RNA interference and cancer: Endogenous pathways and therapeutic approaches

Derek M Dykxhoorn, Dipanjan Chowdhury, Judy Lieberman

Research output: Contribution to journalArticlepeer-review

34 Scopus citations


The endogenous RNA interference (RNAi) pathway regulates cellular differentiation and development using small noncoding hairpin RNAs, called microRNAs. This chapter will review the link between mammalian microRNAs and genes involved in cellular proliferation, differentiation, and apoptosis. Some microRNAs act as oncogenes or tumor suppressor genes, but the target gene networks they regulate are just beginning to be described. Cancer cells have altered patterns of microRNA expression, which can be used to identify the cell of origin and to subtype cancers. RNAi has also been used to identify novel genes involved in cellular transformation using forward genetic screening methods previously only possible in invertebrates. Possible strategies and obstacles to harnessing RNAi for cancer therapy will also be discussed.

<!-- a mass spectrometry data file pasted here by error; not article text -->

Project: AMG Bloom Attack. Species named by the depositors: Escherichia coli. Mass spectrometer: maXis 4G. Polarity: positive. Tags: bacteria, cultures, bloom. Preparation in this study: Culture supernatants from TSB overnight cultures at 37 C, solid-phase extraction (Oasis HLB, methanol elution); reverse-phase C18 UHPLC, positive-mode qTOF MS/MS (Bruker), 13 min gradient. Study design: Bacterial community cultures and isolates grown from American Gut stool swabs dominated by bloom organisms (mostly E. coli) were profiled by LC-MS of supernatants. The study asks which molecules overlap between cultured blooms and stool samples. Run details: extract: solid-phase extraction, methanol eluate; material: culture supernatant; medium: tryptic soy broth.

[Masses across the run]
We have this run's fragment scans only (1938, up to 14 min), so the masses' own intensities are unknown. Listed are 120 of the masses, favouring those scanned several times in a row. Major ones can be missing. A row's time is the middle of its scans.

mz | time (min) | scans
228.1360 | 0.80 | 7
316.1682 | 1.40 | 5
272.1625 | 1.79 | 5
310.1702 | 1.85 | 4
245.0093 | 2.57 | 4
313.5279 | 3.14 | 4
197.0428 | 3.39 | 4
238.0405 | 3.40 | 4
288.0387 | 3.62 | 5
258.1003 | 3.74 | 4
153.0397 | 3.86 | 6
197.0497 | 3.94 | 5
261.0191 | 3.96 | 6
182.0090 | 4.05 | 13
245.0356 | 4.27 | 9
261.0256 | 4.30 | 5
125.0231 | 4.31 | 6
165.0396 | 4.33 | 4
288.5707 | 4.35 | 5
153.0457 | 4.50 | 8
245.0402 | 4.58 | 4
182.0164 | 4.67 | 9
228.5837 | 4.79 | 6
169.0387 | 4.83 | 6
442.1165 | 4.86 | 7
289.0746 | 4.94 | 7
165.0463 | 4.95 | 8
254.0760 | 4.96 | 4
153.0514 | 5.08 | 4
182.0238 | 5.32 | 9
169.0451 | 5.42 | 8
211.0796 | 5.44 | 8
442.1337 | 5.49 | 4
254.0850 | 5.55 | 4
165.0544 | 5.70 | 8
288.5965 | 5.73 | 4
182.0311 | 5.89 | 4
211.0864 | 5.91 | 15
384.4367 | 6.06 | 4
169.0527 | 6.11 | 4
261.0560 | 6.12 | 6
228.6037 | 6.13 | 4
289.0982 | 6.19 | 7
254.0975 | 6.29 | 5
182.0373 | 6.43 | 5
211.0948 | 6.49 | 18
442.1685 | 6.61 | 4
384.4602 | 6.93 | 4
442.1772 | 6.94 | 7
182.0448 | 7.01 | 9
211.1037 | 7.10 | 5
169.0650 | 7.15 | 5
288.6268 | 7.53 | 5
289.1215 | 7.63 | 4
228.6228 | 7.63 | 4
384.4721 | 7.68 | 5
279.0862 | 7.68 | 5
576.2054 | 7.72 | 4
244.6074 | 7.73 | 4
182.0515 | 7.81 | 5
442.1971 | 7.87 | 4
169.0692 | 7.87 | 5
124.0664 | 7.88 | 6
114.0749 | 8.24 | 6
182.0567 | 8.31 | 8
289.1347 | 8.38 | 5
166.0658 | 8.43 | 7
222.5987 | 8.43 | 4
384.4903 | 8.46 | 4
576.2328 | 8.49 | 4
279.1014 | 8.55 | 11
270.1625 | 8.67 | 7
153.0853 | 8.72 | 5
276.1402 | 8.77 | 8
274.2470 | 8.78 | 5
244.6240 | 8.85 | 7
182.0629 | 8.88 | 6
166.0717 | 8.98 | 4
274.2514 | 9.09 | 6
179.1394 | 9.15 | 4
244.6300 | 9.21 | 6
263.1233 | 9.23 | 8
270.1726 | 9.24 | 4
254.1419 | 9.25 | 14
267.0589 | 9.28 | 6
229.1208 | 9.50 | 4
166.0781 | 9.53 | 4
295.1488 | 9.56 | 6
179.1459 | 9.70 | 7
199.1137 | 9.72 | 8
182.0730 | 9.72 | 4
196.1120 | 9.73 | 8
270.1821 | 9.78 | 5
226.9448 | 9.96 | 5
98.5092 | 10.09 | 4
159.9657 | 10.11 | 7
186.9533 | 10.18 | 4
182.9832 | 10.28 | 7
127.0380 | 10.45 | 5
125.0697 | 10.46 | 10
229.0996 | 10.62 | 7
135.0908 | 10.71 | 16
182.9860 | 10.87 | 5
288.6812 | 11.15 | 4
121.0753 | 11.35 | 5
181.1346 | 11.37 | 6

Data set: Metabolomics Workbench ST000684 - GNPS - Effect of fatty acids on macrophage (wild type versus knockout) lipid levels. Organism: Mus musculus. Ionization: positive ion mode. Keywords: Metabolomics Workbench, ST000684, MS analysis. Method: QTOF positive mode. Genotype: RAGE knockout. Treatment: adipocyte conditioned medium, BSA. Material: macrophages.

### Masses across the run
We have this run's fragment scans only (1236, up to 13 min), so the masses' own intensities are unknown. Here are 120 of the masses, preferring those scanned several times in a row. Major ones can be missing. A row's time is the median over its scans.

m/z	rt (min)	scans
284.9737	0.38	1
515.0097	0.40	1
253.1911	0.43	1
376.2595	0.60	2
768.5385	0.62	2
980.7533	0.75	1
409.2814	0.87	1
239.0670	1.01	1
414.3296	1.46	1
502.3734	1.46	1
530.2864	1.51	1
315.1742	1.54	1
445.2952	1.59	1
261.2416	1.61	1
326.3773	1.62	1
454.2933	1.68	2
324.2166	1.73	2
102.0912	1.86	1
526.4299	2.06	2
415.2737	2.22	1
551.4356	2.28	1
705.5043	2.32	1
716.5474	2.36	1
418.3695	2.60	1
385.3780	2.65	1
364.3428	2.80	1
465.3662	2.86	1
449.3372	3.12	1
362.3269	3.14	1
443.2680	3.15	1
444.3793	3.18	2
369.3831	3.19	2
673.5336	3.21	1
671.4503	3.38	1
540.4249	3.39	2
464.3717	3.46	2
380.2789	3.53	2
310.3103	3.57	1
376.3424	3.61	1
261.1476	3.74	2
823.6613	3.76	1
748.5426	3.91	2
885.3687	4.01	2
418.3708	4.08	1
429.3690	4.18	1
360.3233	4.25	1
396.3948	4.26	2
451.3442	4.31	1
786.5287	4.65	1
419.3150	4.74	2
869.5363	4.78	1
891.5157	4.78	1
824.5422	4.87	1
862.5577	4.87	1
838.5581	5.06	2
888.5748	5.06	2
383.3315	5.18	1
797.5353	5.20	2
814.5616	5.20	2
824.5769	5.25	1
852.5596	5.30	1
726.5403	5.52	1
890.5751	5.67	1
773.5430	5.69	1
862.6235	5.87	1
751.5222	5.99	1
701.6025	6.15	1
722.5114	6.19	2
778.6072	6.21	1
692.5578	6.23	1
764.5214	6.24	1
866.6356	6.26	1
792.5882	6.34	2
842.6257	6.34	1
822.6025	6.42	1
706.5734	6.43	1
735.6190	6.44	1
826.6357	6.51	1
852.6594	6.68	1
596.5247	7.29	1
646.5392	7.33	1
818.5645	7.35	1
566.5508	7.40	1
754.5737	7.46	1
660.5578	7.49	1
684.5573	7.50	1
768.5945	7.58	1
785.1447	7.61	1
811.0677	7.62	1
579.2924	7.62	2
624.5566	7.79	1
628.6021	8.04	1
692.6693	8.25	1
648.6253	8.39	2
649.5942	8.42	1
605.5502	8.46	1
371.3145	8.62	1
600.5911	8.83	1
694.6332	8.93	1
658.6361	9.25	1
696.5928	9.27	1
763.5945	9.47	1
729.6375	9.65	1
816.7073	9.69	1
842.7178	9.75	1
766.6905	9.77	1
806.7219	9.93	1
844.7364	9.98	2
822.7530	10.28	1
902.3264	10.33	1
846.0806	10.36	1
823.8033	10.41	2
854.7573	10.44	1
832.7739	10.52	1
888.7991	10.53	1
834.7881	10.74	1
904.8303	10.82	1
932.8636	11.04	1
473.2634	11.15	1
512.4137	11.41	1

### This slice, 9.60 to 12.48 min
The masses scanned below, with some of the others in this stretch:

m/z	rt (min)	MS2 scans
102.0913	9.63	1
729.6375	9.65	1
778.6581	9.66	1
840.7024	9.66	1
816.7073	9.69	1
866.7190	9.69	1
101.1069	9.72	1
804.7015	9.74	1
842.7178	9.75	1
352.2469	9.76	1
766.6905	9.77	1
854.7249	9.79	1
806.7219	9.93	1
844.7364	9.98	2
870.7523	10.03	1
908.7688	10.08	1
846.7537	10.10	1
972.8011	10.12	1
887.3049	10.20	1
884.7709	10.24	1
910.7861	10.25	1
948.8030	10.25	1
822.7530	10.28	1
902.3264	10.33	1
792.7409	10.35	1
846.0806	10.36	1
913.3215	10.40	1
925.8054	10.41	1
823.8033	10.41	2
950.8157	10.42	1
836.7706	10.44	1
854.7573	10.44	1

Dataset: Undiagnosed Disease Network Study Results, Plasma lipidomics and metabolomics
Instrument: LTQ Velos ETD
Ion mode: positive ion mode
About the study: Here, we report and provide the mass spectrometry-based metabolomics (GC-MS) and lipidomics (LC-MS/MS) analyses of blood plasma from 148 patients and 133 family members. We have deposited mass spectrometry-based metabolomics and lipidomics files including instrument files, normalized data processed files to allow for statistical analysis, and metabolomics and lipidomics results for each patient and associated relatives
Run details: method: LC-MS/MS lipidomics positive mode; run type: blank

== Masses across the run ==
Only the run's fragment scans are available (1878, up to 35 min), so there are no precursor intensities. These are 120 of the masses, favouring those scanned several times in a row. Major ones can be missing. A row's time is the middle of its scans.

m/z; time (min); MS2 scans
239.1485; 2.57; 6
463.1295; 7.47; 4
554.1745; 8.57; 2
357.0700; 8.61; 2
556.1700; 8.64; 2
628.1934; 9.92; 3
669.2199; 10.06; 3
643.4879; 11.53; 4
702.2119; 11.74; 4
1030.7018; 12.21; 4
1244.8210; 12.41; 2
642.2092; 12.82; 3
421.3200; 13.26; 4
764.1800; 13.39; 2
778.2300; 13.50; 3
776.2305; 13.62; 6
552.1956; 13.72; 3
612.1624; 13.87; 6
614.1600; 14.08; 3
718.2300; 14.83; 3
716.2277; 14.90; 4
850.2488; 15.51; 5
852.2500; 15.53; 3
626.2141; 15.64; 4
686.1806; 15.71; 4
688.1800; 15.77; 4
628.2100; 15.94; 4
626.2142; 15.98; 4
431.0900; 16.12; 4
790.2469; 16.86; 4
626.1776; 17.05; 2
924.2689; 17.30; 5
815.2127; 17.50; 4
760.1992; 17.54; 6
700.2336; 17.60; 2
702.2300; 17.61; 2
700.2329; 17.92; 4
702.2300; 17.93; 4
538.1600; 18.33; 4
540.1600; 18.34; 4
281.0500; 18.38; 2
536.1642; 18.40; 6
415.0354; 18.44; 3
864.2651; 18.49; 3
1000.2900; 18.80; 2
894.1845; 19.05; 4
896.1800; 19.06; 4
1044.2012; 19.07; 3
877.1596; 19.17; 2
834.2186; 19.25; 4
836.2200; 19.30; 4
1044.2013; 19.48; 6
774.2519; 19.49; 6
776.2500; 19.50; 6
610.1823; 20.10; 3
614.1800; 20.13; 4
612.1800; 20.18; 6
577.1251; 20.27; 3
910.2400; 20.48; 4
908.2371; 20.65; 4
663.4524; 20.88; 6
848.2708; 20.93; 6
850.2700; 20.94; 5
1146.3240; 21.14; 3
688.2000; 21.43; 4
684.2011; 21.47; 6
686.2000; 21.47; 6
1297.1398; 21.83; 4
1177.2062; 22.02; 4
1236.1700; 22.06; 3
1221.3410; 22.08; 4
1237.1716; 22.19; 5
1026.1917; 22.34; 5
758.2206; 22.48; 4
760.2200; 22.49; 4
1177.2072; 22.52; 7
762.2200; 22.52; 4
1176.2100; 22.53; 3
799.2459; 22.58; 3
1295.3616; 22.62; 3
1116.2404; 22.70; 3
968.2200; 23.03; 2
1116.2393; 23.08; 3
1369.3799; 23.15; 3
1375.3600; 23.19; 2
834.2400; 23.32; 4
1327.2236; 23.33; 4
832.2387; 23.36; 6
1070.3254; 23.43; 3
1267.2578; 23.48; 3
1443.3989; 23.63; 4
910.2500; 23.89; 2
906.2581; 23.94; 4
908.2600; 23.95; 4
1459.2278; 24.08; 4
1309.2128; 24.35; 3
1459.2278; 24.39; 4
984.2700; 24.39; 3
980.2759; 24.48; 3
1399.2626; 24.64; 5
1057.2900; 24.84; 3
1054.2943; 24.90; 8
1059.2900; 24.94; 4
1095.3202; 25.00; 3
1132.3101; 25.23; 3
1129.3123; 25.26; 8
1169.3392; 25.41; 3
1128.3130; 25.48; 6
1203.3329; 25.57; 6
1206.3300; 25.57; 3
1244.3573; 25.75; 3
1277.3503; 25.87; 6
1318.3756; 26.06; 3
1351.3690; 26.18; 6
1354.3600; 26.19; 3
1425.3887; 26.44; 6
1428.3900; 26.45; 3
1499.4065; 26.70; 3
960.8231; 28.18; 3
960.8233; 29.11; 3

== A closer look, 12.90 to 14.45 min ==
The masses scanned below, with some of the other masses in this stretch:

Original languageEnglish
Pages (from-to)299-329
Number of pages31
JournalAdvances in Experimental Medicine and Biology
StatePublished - Jan 1 2008
Externally publishedYes


  • Cancer
  • Microarray
  • MicroRNA
  • Prognosis
  • RNA interference
  • SiRNA
  • Therapy
  • Tumor profile

ASJC Scopus subject areas

  • Biochemistry, Genetics and Molecular Biology(all)
  • Medicine(all)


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